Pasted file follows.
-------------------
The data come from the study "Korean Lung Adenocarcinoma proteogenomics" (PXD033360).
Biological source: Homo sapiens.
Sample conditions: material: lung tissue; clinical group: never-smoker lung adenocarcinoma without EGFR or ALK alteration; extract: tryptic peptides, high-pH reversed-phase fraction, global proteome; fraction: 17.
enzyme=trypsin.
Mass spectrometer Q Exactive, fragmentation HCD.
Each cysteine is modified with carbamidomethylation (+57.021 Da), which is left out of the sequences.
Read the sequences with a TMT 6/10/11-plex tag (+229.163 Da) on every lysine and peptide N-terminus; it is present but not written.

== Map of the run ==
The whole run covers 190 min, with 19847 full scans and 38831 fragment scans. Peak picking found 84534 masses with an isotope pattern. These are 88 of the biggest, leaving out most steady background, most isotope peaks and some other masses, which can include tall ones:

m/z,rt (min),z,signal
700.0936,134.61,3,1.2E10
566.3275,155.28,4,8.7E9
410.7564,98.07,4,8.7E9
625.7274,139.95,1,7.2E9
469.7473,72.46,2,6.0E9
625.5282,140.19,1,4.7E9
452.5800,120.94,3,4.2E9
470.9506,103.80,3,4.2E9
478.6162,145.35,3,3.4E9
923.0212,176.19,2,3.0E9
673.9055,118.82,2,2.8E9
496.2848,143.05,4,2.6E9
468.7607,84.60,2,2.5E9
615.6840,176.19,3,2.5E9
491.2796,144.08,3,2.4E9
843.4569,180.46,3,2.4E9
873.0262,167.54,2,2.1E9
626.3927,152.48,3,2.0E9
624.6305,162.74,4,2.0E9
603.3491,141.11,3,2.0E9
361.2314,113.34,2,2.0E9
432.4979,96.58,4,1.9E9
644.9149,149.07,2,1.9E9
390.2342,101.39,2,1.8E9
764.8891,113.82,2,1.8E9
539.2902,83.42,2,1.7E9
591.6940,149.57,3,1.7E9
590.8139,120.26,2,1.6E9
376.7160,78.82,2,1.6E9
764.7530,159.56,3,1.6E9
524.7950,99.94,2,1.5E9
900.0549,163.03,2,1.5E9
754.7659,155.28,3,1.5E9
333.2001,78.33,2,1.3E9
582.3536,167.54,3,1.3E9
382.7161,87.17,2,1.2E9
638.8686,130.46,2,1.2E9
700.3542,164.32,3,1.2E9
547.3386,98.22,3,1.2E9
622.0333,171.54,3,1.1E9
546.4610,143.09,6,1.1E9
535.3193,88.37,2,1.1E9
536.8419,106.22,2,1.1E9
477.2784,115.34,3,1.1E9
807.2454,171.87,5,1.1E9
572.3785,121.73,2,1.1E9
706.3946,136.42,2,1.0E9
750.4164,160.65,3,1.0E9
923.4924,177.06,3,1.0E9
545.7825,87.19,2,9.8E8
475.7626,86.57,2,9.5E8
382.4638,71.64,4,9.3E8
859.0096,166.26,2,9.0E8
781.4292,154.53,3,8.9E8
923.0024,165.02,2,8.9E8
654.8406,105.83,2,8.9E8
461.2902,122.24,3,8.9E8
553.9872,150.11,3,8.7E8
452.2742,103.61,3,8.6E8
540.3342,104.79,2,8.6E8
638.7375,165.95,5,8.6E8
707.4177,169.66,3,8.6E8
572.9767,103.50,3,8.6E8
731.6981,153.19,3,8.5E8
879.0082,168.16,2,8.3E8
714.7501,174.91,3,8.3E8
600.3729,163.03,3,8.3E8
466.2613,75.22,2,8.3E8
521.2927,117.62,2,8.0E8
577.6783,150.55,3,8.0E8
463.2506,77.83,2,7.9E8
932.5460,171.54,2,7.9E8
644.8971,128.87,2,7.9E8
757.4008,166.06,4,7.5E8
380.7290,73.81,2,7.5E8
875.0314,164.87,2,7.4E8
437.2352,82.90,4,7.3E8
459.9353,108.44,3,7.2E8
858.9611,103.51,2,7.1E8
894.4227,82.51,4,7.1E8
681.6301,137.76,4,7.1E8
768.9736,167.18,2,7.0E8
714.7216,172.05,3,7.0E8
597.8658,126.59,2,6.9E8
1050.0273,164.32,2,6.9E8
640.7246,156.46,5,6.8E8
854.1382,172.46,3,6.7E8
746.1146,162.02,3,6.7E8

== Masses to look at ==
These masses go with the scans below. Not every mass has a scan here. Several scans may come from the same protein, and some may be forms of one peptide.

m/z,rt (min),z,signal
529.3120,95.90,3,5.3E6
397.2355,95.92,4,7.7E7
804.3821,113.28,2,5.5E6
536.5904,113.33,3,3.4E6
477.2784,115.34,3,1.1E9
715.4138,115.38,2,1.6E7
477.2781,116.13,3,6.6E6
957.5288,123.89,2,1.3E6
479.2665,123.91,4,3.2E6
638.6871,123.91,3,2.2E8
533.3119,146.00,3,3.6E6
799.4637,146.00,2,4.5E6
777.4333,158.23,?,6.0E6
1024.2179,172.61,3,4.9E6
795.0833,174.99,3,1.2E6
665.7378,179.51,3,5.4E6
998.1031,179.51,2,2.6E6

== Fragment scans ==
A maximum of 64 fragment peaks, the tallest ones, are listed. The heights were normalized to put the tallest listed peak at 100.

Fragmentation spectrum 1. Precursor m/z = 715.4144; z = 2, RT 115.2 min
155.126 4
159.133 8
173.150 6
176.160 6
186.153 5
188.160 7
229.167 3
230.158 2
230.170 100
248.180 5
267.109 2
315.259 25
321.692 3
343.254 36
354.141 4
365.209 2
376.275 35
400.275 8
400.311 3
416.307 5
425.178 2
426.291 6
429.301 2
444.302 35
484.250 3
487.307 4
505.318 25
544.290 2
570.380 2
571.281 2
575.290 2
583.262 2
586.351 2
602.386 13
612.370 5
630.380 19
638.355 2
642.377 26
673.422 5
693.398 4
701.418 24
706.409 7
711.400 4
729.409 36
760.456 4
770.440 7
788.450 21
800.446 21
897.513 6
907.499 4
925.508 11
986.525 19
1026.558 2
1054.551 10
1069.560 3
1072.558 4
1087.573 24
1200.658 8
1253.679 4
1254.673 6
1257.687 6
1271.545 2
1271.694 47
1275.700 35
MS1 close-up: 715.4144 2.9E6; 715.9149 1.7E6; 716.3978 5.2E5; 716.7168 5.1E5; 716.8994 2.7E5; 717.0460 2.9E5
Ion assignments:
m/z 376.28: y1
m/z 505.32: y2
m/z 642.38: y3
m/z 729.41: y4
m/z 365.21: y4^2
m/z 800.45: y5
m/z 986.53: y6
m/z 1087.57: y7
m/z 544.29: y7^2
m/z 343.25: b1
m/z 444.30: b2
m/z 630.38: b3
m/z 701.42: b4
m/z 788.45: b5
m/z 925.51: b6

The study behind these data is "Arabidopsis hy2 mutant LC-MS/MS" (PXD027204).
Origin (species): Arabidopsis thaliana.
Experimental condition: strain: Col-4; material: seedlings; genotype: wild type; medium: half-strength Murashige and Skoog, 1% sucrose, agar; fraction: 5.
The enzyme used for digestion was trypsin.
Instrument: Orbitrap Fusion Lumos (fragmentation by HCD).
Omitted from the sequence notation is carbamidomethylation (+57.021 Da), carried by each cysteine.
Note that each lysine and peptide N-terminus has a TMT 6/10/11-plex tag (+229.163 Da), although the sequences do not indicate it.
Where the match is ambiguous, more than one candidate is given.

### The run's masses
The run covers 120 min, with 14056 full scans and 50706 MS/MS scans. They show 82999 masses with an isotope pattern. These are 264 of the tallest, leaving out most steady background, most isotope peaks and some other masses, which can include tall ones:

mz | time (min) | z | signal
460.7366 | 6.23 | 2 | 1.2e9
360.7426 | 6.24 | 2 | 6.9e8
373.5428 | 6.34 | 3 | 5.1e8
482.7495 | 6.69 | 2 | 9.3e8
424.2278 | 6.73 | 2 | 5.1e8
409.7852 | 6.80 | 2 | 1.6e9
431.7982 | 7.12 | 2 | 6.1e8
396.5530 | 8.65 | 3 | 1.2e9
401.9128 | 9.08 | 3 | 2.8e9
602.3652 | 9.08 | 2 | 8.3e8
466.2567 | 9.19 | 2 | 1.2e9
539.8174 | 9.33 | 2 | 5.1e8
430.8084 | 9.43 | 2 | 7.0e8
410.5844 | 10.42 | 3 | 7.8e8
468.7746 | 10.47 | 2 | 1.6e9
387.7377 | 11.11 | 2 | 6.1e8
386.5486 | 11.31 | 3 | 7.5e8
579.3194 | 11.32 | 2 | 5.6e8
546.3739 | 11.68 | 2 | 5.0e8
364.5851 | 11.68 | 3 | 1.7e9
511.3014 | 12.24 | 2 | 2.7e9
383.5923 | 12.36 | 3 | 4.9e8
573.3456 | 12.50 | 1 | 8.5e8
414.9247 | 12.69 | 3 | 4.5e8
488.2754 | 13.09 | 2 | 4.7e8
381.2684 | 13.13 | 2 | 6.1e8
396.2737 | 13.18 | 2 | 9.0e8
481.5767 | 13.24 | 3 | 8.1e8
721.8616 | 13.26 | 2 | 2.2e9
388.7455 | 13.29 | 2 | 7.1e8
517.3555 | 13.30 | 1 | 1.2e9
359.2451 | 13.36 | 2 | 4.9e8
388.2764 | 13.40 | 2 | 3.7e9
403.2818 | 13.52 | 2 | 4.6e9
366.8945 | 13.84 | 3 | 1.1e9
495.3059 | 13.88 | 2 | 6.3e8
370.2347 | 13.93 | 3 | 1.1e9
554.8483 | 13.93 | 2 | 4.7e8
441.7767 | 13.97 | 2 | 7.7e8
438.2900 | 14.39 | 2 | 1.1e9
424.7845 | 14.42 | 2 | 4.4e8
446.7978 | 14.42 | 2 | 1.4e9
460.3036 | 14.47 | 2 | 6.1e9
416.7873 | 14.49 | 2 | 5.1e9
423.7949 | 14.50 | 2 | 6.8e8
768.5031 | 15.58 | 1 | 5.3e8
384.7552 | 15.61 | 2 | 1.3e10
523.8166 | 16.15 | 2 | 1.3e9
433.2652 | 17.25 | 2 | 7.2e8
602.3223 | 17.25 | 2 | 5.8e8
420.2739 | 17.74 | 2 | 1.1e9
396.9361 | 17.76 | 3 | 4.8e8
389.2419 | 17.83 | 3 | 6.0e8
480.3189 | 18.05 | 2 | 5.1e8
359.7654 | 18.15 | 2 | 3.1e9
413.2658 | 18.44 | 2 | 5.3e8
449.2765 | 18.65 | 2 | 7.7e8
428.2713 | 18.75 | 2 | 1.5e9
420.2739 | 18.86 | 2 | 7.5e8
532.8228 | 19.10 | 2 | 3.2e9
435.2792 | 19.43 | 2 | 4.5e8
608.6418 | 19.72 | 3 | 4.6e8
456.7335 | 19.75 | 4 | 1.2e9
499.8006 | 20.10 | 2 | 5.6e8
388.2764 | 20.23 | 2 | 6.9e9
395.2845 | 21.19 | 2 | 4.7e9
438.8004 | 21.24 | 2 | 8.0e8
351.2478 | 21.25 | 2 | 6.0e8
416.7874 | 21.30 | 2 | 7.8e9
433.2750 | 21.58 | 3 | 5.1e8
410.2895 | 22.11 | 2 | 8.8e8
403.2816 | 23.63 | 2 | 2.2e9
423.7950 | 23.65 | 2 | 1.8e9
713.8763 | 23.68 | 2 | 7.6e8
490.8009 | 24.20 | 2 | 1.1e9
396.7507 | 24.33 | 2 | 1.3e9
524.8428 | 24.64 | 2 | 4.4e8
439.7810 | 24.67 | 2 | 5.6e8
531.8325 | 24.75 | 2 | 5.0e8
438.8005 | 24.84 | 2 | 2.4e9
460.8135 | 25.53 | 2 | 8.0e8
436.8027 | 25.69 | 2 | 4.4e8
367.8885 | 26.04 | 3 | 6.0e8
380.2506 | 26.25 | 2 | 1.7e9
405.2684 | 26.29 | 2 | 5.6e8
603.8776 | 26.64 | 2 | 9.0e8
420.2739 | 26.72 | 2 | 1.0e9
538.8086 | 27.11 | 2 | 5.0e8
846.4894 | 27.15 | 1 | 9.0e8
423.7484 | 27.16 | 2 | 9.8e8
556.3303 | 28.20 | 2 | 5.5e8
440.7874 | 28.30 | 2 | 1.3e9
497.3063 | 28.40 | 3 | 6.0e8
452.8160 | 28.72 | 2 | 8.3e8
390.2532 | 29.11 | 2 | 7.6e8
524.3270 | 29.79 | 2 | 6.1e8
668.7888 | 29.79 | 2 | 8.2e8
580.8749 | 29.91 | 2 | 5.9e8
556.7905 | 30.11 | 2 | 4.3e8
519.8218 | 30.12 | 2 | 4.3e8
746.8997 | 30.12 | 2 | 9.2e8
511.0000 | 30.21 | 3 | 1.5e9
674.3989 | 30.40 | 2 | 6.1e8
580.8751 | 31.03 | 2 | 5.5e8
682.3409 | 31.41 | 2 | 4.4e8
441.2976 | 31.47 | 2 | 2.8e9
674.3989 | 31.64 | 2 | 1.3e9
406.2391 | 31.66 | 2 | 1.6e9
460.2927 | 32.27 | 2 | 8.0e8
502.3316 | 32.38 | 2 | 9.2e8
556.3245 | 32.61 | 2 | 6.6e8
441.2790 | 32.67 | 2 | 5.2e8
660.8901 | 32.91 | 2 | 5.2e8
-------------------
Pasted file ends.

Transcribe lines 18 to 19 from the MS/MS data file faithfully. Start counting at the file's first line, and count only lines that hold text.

470.9506,103.80,3,4.2E9
478.6162,145.35,3,3.4E9